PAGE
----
One of the things I've been developing over the last 6 or more months is a more creative approach to the use of shutter speed. Rather than a 'short' or 'long' binary switch, I like to consider shutter speed as an analog dial allowing us to dial up or down the degree of detail in the water to taste and to suit a particular shot. I particularly love the streaking that gives the water a sense of personality when using a mid-length shutter speed of 1 second plus or minus 2/3 second.
Though it suits some shots, I think full detail in the water often provides a confusing and distracting element in a frame. Conversely a very long shutter speed pushing the water exposure towards white for the 'silky water effect' removes any sense of character in the water, it just becomes white blobs in the frame. In between the two though there's the possibility of retaining some of that detail, that real sense of flow and undulation.
I often wonder why, when presented with raging torrents and stormy seas, we want to tame them into placid milky foam. In these elemental environments it is precisely the raw power and personality of the water that I want to capture. If it's a raging torrent, let it be so!
I thought I'd share an image from Glen Sligachan to show you what I mean.
Here's the first shot, looking towards Marsco down Glen Sligachan and the raging torrent that is Allt Dearg Mor (the one the footbridge crosses). Not a unique shot, indeed quite popular though most tend to shoot towards Sgurr nan Gillean and the Cuillin Ridge rather than Marsco, which I think is a particularly photogenic mountain. Still, I find it impossible to drive past Sligachan without stopping such is its beauty.
Already aware that I prefer to avoid very long shutter speeds these days, this shot was made at 1.6" at f/16 and ISO100. I had a polariser and a 3-stop neutral density filter on, the combination of which will block out between 4 and 5 stops of light. It's quite a nice shot I think, but when I look at the water it feels too placid. In particular, the white of the plunge pool holds very little detail and as a result interest. It's quite a large expanse of an image to be close to white and unsettles me.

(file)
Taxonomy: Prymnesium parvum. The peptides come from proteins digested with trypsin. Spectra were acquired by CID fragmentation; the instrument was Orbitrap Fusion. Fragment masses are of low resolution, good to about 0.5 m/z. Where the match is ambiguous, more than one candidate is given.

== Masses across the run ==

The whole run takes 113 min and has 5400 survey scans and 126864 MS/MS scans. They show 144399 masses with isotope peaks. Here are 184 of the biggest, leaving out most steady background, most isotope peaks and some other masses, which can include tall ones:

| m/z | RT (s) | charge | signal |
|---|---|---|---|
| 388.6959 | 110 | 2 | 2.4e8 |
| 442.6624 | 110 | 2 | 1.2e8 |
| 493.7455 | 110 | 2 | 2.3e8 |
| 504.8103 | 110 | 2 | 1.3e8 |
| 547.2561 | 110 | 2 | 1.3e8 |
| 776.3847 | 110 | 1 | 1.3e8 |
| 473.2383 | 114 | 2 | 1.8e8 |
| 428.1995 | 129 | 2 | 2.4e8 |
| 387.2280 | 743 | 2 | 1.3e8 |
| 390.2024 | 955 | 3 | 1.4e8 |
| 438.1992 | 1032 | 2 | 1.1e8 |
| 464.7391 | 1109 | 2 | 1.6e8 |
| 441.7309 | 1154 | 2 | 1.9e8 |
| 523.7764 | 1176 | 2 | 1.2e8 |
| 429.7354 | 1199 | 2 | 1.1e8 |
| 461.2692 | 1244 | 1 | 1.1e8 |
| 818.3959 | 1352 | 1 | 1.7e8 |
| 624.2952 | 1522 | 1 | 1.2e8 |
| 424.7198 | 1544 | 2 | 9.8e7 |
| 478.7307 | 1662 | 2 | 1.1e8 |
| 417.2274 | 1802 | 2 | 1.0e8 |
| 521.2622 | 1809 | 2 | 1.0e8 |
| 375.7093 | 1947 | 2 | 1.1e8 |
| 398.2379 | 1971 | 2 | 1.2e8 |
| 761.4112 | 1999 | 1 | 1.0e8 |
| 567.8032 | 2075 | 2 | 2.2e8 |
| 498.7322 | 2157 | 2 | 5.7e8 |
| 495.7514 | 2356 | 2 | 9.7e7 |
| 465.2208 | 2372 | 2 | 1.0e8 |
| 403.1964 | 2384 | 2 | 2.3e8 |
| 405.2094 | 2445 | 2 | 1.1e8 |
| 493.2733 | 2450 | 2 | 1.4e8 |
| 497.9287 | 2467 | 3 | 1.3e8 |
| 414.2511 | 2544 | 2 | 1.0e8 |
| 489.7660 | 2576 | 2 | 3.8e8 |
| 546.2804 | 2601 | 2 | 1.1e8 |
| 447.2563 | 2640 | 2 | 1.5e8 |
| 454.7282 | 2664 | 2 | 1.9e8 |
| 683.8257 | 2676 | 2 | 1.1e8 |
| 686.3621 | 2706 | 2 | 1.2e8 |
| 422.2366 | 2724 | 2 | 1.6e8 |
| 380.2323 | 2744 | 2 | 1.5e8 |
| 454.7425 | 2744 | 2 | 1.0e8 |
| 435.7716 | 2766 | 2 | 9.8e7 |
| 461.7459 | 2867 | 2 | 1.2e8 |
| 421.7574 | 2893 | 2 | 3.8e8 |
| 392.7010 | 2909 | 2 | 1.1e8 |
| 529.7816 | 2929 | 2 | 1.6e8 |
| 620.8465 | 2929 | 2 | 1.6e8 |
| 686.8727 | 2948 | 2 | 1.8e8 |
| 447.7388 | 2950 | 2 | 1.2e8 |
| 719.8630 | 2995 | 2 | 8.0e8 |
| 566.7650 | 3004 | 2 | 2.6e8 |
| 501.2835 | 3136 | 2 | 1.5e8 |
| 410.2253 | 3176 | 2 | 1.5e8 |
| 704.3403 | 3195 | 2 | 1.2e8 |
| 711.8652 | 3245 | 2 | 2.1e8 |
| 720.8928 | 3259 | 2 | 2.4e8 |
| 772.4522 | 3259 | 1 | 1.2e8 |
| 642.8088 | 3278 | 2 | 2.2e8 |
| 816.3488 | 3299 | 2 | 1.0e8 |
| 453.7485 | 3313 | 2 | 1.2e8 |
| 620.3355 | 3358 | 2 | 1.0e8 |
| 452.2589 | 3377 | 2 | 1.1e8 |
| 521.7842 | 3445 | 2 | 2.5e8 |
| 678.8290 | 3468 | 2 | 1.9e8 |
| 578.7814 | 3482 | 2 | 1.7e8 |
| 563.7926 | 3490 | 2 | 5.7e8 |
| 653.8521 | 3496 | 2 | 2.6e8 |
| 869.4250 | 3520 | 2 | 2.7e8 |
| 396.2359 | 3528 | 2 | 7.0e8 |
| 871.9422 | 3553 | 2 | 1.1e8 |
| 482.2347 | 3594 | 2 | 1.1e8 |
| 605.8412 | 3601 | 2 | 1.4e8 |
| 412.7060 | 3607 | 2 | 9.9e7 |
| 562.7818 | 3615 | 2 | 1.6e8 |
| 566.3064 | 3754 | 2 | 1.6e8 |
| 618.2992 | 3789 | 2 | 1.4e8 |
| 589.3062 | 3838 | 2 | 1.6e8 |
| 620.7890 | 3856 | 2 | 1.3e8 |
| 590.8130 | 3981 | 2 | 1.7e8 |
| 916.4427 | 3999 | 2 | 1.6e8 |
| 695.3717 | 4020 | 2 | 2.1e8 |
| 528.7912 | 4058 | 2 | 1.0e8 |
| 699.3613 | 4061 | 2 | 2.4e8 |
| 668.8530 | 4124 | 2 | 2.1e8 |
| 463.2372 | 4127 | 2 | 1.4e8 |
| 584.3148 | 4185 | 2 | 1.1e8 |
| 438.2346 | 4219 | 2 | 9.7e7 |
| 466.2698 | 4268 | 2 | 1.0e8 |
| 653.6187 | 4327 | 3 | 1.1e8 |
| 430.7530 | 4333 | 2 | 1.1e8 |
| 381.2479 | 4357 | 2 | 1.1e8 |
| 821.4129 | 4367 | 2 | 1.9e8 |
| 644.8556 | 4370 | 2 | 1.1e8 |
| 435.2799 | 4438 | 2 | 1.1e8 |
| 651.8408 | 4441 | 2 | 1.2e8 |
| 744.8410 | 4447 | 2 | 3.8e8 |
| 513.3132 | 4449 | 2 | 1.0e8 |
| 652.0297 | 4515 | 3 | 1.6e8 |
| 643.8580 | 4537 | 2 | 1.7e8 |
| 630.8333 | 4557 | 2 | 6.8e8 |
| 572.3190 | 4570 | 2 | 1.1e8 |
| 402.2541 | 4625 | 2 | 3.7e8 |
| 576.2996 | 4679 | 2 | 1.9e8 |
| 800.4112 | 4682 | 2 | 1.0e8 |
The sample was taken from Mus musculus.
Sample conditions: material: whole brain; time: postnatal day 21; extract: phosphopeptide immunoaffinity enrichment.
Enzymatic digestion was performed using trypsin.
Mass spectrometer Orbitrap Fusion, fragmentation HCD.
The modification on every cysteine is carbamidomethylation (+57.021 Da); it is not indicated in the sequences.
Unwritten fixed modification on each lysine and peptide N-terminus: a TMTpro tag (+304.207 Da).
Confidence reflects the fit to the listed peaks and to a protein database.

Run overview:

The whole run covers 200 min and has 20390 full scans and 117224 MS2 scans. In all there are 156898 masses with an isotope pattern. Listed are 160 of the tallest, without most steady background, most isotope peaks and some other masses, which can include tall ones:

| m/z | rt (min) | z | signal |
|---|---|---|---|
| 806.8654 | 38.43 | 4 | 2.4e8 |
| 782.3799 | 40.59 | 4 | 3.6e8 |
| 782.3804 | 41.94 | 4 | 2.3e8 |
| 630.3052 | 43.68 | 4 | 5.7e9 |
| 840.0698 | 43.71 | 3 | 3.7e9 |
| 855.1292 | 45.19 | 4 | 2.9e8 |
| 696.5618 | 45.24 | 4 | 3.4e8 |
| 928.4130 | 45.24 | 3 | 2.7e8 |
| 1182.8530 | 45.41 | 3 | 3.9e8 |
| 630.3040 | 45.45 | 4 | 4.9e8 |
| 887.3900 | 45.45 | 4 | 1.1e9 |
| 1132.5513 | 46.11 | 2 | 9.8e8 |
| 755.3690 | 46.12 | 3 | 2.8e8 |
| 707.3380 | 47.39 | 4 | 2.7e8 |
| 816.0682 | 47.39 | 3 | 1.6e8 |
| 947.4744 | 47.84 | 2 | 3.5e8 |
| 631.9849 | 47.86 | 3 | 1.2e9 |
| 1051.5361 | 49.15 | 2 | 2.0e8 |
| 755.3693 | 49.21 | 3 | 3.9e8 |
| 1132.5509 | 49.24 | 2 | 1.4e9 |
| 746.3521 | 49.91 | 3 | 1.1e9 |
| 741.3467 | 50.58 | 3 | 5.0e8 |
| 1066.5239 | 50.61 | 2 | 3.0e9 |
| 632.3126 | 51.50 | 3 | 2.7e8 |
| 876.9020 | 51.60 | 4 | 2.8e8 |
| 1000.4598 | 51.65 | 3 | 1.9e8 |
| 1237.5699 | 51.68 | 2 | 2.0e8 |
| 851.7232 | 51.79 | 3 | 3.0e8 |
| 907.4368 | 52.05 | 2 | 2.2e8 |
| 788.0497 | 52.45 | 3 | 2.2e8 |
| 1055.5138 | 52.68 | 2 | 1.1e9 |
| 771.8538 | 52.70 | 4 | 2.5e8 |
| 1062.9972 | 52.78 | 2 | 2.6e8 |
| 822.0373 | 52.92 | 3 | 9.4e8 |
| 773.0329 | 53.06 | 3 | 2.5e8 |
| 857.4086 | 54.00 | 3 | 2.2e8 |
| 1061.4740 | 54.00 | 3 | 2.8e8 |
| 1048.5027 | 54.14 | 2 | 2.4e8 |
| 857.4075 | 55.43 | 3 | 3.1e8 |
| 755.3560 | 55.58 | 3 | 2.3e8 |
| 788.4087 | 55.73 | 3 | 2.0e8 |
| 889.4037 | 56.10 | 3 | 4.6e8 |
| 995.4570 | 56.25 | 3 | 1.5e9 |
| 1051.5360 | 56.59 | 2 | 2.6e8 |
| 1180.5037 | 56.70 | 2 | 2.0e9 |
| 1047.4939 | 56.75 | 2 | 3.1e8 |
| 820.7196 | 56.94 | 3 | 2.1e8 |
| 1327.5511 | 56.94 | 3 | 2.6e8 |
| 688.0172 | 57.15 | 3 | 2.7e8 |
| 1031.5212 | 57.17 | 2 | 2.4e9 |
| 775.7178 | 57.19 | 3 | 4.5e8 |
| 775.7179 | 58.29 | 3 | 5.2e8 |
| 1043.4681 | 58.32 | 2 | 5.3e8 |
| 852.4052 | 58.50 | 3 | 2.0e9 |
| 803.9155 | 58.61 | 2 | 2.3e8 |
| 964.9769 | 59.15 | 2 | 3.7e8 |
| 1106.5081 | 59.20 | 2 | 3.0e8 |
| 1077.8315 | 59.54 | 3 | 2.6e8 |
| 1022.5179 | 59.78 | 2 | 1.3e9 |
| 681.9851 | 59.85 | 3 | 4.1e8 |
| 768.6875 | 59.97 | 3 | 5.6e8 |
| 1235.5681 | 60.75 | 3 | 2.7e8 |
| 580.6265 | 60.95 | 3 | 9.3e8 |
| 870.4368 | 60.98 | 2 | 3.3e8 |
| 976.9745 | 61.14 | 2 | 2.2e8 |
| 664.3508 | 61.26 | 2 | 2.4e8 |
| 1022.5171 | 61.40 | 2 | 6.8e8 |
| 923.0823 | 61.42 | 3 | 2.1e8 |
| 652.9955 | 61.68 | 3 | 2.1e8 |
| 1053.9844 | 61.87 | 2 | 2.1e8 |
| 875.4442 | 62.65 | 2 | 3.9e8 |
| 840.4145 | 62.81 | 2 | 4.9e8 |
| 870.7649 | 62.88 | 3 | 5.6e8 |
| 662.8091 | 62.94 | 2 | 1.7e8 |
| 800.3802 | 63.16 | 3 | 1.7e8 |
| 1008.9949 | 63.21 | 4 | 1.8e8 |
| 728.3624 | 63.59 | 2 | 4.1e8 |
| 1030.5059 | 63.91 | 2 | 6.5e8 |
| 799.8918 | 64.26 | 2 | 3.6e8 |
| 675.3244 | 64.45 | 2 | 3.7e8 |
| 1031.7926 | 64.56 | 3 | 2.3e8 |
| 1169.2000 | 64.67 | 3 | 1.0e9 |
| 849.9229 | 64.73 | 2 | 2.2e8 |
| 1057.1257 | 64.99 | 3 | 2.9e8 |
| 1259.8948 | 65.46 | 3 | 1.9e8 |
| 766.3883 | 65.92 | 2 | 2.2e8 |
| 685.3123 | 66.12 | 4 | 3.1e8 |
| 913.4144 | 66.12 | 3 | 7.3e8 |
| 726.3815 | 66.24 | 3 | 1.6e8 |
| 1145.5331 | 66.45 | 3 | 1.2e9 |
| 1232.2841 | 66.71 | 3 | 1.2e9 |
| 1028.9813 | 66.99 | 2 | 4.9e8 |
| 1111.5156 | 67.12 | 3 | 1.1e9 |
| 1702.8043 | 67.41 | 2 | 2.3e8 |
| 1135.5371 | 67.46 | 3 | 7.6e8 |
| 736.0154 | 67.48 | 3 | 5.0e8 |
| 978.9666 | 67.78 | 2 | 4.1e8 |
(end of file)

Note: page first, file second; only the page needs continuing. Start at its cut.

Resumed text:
Note that with other more gentle cascades you may find that 1.6" would retain reasonable detail in the plunge pool. Conversely with a large crashing waterfall, even 0.5" may record too much foamy movement in the plunge pool to keep any detail. The point here is that each time you encounter water you need to use some judgement and spend some time getting to know it to choose the perfect shutter speed. Each shot has a perfect shutter speed, but it's not fixed it's something you have to discover.
For the next image I've pulled out the 3-stop ND filter and I'm now using a 1/5th shutter speed. Note that in so doing I've nudged my polariser and there's a lot more glare on the rocks - oops! This is the main reason I often use a polariser around waterfalls.
Looking at the water itself there's a lot more detail in there and so to me sense of motion through the frame. Let's inspect more closely side-by-side.
The overall feel of the water in the shorter exposure is much more like what I would associate with a turbulent pool and a raging river. Observe that the exposure is still long enough that the detail has been 'smeared', so we don't have the full detail but rather the implication of detail.
Unfortunately the shorter exposure was just a tad under exposed, and the glare on the rocks from that nudge on the polariser means I'm not fully happy with this frame as is. Instead I take both exposures into Photoshop as separate layers (in Lightroom, select both, right click, "Edit In", "Open as Layers In Photoshop") and I use a layer mask to 'paint in' the more detailed water. You may also note that I've dialed down the opacity of the layer with the water exposure to 53% to reduce the extent of the detail in the final frame. Actually having a separate exposure like this allows me to dial the detail up and down as suits my taste back in the studio.
There's a few more tweaks I've made elsewhere in the image to result in the final image below. Some may prefer the original, smoother version but I much prefer this more turbulent rendition of Allt Dearg Mor and Glen Sligachan; for me it better suits its wild feeling location.